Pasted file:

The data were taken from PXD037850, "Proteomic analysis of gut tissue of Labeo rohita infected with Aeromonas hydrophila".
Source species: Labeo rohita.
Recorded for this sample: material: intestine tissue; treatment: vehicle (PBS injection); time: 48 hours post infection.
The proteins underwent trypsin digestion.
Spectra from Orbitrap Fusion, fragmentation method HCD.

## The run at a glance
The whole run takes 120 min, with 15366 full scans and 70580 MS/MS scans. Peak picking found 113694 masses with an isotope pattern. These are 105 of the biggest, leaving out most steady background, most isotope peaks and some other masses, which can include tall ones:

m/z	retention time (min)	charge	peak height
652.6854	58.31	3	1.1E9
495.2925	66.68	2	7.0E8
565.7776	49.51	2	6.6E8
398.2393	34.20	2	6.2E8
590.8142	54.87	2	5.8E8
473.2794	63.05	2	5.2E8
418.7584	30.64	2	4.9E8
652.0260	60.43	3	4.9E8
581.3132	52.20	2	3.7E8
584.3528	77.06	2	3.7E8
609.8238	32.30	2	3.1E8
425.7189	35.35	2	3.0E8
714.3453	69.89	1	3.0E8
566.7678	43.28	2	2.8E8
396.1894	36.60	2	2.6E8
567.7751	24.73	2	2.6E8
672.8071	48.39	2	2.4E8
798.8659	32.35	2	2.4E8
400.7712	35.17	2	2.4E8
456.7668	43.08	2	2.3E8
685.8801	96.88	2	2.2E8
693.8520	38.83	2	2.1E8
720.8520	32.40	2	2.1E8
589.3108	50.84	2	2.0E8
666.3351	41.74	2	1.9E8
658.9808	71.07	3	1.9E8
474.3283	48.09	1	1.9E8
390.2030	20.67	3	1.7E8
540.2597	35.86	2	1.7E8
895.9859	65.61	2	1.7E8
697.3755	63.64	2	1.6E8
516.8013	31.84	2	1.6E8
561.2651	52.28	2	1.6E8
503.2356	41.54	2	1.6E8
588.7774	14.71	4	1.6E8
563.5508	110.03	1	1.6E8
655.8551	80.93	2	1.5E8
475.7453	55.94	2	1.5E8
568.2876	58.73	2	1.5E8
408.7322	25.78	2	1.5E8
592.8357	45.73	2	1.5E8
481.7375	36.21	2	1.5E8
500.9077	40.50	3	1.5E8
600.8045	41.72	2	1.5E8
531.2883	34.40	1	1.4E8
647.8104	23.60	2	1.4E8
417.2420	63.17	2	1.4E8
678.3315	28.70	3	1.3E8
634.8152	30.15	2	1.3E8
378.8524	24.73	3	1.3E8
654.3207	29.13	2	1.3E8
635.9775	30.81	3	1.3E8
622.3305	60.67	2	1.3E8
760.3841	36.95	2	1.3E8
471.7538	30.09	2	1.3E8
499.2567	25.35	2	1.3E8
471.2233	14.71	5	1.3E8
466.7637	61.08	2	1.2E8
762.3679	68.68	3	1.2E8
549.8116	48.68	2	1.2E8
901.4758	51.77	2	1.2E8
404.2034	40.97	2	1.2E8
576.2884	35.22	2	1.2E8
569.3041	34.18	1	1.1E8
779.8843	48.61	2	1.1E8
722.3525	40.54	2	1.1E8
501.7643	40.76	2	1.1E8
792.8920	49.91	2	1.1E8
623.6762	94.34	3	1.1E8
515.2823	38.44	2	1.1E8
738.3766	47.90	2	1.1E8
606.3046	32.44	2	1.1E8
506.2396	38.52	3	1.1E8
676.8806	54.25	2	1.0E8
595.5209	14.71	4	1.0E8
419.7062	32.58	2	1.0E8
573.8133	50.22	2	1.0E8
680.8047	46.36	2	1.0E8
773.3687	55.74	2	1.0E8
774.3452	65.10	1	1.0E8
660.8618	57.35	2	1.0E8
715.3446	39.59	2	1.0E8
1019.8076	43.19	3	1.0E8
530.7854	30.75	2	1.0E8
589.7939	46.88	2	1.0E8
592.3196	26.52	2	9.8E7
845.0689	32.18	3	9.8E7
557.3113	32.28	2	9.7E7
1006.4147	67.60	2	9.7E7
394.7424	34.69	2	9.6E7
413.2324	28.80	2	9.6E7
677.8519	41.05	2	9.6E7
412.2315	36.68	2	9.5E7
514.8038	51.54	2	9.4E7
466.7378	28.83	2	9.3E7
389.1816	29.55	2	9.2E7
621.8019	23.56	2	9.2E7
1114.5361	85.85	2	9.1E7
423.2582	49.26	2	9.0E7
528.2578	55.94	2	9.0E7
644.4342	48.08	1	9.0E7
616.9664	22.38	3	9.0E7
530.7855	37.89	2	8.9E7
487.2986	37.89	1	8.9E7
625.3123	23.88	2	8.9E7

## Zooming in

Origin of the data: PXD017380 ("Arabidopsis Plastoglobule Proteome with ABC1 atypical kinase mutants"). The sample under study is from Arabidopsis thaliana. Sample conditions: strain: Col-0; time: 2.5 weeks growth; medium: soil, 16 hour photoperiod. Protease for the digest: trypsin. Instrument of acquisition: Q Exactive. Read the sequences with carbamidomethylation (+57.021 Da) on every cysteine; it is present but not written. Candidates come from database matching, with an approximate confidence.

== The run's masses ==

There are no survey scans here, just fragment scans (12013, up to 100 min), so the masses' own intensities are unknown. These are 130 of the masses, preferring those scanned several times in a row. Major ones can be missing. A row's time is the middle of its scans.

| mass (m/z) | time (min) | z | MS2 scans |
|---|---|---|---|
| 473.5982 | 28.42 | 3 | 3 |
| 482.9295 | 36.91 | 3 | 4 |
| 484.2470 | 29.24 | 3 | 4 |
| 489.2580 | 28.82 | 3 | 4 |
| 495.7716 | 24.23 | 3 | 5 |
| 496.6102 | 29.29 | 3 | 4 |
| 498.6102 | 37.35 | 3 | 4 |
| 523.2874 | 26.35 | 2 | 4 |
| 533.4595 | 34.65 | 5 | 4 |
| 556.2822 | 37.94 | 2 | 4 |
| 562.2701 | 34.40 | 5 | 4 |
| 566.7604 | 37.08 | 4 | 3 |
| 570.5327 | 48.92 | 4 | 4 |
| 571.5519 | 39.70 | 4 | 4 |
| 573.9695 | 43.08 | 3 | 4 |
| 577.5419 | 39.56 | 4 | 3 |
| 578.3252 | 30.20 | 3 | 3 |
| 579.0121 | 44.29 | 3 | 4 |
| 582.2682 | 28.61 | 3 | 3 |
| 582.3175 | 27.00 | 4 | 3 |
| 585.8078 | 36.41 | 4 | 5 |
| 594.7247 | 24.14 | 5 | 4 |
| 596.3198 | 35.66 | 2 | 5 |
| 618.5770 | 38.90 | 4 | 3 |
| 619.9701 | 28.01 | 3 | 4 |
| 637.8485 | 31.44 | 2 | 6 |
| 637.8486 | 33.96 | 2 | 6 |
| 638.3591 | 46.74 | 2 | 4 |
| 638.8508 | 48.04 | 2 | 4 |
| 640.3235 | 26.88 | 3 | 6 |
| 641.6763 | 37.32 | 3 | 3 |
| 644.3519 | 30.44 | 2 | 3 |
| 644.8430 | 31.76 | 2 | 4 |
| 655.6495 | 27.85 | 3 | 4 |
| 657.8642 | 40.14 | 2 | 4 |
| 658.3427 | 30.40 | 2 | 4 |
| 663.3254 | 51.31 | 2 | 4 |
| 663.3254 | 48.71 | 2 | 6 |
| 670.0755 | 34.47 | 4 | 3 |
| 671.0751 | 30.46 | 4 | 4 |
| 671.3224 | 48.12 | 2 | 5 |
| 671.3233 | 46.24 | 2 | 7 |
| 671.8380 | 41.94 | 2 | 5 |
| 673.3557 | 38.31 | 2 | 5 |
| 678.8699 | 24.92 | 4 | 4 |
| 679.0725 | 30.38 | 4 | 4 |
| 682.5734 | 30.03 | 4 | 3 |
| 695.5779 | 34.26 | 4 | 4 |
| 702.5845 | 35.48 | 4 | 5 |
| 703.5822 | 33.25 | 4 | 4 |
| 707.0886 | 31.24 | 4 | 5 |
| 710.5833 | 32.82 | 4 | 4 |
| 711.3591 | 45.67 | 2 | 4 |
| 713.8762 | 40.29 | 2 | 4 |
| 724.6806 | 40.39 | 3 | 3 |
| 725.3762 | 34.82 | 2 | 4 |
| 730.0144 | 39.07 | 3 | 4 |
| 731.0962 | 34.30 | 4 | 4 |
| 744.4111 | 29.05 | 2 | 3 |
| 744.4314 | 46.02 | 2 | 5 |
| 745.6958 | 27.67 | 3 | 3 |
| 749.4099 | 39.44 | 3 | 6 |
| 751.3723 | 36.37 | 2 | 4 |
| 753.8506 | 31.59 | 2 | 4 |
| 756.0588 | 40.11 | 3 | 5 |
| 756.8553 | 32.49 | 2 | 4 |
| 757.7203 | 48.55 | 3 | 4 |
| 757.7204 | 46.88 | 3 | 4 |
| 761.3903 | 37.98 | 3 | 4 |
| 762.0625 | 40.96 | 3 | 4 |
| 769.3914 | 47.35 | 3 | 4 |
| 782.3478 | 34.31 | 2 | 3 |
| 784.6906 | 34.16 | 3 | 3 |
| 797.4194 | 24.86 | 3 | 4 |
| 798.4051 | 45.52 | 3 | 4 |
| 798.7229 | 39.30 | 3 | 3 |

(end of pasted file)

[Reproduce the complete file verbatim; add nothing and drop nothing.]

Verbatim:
The data were taken from PXD037850, "Proteomic analysis of gut tissue of Labeo rohita infected with Aeromonas hydrophila".
Source species: Labeo rohita.
Recorded for this sample: material: intestine tissue; treatment: vehicle (PBS injection); time: 48 hours post infection.
The proteins underwent trypsin digestion.
Spectra from Orbitrap Fusion, fragmentation method HCD.

## The run at a glance
The whole run takes 120 min, with 15366 full scans and 70580 MS/MS scans. Peak picking found 113694 masses with an isotope pattern. These are 105 of the biggest, leaving out most steady background, most isotope peaks and some other masses, which can include tall ones:

m/z	retention time (min)	charge	peak height
652.6854	58.31	3	1.1E9
495.2925	66.68	2	7.0E8
565.7776	49.51	2	6.6E8
398.2393	34.20	2	6.2E8
590.8142	54.87	2	5.8E8
473.2794	63.05	2	5.2E8
418.7584	30.64	2	4.9E8
652.0260	60.43	3	4.9E8
581.3132	52.20	2	3.7E8
584.3528	77.06	2	3.7E8
609.8238	32.30	2	3.1E8
425.7189	35.35	2	3.0E8
714.3453	69.89	1	3.0E8
566.7678	43.28	2	2.8E8
396.1894	36.60	2	2.6E8
567.7751	24.73	2	2.6E8
672.8071	48.39	2	2.4E8
798.8659	32.35	2	2.4E8
400.7712	35.17	2	2.4E8
456.7668	43.08	2	2.3E8
685.8801	96.88	2	2.2E8
693.8520	38.83	2	2.1E8
720.8520	32.40	2	2.1E8
589.3108	50.84	2	2.0E8
666.3351	41.74	2	1.9E8
658.9808	71.07	3	1.9E8
474.3283	48.09	1	1.9E8
390.2030	20.67	3	1.7E8
540.2597	35.86	2	1.7E8
895.9859	65.61	2	1.7E8
697.3755	63.64	2	1.6E8
516.8013	31.84	2	1.6E8
561.2651	52.28	2	1.6E8
503.2356	41.54	2	1.6E8
588.7774	14.71	4	1.6E8
563.5508	110.03	1	1.6E8
655.8551	80.93	2	1.5E8
475.7453	55.94	2	1.5E8
568.2876	58.73	2	1.5E8
408.7322	25.78	2	1.5E8
592.8357	45.73	2	1.5E8
481.7375	36.21	2	1.5E8
500.9077	40.50	3	1.5E8
600.8045	41.72	2	1.5E8
531.2883	34.40	1	1.4E8
647.8104	23.60	2	1.4E8
417.2420	63.17	2	1.4E8
678.3315	28.70	3	1.3E8
634.8152	30.15	2	1.3E8
378.8524	24.73	3	1.3E8
654.3207	29.13	2	1.3E8
635.9775	30.81	3	1.3E8
622.3305	60.67	2	1.3E8
760.3841	36.95	2	1.3E8
471.7538	30.09	2	1.3E8
499.2567	25.35	2	1.3E8
471.2233	14.71	5	1.3E8
466.7637	61.08	2	1.2E8
762.3679	68.68	3	1.2E8
549.8116	48.68	2	1.2E8
901.4758	51.77	2	1.2E8
404.2034	40.97	2	1.2E8
576.2884	35.22	2	1.2E8
569.3041	34.18	1	1.1E8
779.8843	48.61	2	1.1E8
722.3525	40.54	2	1.1E8
501.7643	40.76	2	1.1E8
792.8920	49.91	2	1.1E8
623.6762	94.34	3	1.1E8
515.2823	38.44	2	1.1E8
738.3766	47.90	2	1.1E8
606.3046	32.44	2	1.1E8
506.2396	38.52	3	1.1E8
676.8806	54.25	2	1.0E8
595.5209	14.71	4	1.0E8
419.7062	32.58	2	1.0E8
573.8133	50.22	2	1.0E8
680.8047	46.36	2	1.0E8
773.3687	55.74	2	1.0E8
774.3452	65.10	1	1.0E8
660.8618	57.35	2	1.0E8
715.3446	39.59	2	1.0E8
1019.8076	43.19	3	1.0E8
530.7854	30.75	2	1.0E8
589.7939	46.88	2	1.0E8
592.3196	26.52	2	9.8E7
845.0689	32.18	3	9.8E7
557.3113	32.28	2	9.7E7
1006.4147	67.60	2	9.7E7
394.7424	34.69	2	9.6E7
413.2324	28.80	2	9.6E7
677.8519	41.05	2	9.6E7
412.2315	36.68	2	9.5E7
514.8038	51.54	2	9.4E7
466.7378	28.83	2	9.3E7
389.1816	29.55	2	9.2E7
621.8019	23.56	2	9.2E7
1114.5361	85.85	2	9.1E7
423.2582	49.26	2	9.0E7
528.2578	55.94	2	9.0E7
644.4342	48.08	1	9.0E7
616.9664	22.38	3	9.0E7
530.7855	37.89	2	8.9E7
487.2986	37.89	1	8.9E7
625.3123	23.88	2	8.9E7

## Zooming in

Origin of the data: PXD017380 ("Arabidopsis Plastoglobule Proteome with ABC1 atypical kinase mutants"). The sample under study is from Arabidopsis thaliana. Sample conditions: strain: Col-0; time: 2.5 weeks growth; medium: soil, 16 hour photoperiod. Protease for the digest: trypsin. Instrument of acquisition: Q Exactive. Read the sequences with carbamidomethylation (+57.021 Da) on every cysteine; it is present but not written. Candidates come from database matching, with an approximate confidence.

== The run's masses ==

There are no survey scans here, just fragment scans (12013, up to 100 min), so the masses' own intensities are unknown. These are 130 of the masses, preferring those scanned several times in a row. Major ones can be missing. A row's time is the middle of its scans.

| mass (m/z) | time (min) | z | MS2 scans |
|---|---|---|---|
| 473.5982 | 28.42 | 3 | 3 |
| 482.9295 | 36.91 | 3 | 4 |
| 484.2470 | 29.24 | 3 | 4 |
| 489.2580 | 28.82 | 3 | 4 |
| 495.7716 | 24.23 | 3 | 5 |
| 496.6102 | 29.29 | 3 | 4 |
| 498.6102 | 37.35 | 3 | 4 |
| 523.2874 | 26.35 | 2 | 4 |
| 533.4595 | 34.65 | 5 | 4 |
| 556.2822 | 37.94 | 2 | 4 |
| 562.2701 | 34.40 | 5 | 4 |
| 566.7604 | 37.08 | 4 | 3 |
| 570.5327 | 48.92 | 4 | 4 |
| 571.5519 | 39.70 | 4 | 4 |
| 573.9695 | 43.08 | 3 | 4 |
| 577.5419 | 39.56 | 4 | 3 |
| 578.3252 | 30.20 | 3 | 3 |
| 579.0121 | 44.29 | 3 | 4 |
| 582.2682 | 28.61 | 3 | 3 |
| 582.3175 | 27.00 | 4 | 3 |
| 585.8078 | 36.41 | 4 | 5 |
| 594.7247 | 24.14 | 5 | 4 |
| 596.3198 | 35.66 | 2 | 5 |
| 618.5770 | 38.90 | 4 | 3 |
| 619.9701 | 28.01 | 3 | 4 |
| 637.8485 | 31.44 | 2 | 6 |
| 637.8486 | 33.96 | 2 | 6 |
| 638.3591 | 46.74 | 2 | 4 |
| 638.8508 | 48.04 | 2 | 4 |
| 640.3235 | 26.88 | 3 | 6 |
| 641.6763 | 37.32 | 3 | 3 |
| 644.3519 | 30.44 | 2 | 3 |
| 644.8430 | 31.76 | 2 | 4 |
| 655.6495 | 27.85 | 3 | 4 |
| 657.8642 | 40.14 | 2 | 4 |
| 658.3427 | 30.40 | 2 | 4 |
| 663.3254 | 51.31 | 2 | 4 |
| 663.3254 | 48.71 | 2 | 6 |
| 670.0755 | 34.47 | 4 | 3 |
| 671.0751 | 30.46 | 4 | 4 |
| 671.3224 | 48.12 | 2 | 5 |
| 671.3233 | 46.24 | 2 | 7 |
| 671.8380 | 41.94 | 2 | 5 |
| 673.3557 | 38.31 | 2 | 5 |
| 678.8699 | 24.92 | 4 | 4 |
| 679.0725 | 30.38 | 4 | 4 |
| 682.5734 | 30.03 | 4 | 3 |
| 695.5779 | 34.26 | 4 | 4 |
| 702.5845 | 35.48 | 4 | 5 |
| 703.5822 | 33.25 | 4 | 4 |
| 707.0886 | 31.24 | 4 | 5 |
| 710.5833 | 32.82 | 4 | 4 |
| 711.3591 | 45.67 | 2 | 4 |
| 713.8762 | 40.29 | 2 | 4 |
| 724.6806 | 40.39 | 3 | 3 |
| 725.3762 | 34.82 | 2 | 4 |
| 730.0144 | 39.07 | 3 | 4 |
| 731.0962 | 34.30 | 4 | 4 |
| 744.4111 | 29.05 | 2 | 3 |
| 744.4314 | 46.02 | 2 | 5 |
| 745.6958 | 27.67 | 3 | 3 |
| 749.4099 | 39.44 | 3 | 6 |
| 751.3723 | 36.37 | 2 | 4 |
| 753.8506 | 31.59 | 2 | 4 |
| 756.0588 | 40.11 | 3 | 5 |
| 756.8553 | 32.49 | 2 | 4 |
| 757.7203 | 48.55 | 3 | 4 |
| 757.7204 | 46.88 | 3 | 4 |
| 761.3903 | 37.98 | 3 | 4 |
| 762.0625 | 40.96 | 3 | 4 |
| 769.3914 | 47.35 | 3 | 4 |
| 782.3478 | 34.31 | 2 | 3 |
| 784.6906 | 34.16 | 3 | 3 |
| 797.4194 | 24.86 | 3 | 4 |
| 798.4051 | 45.52 | 3 | 4 |
| 798.7229 | 39.30 | 3 | 3 |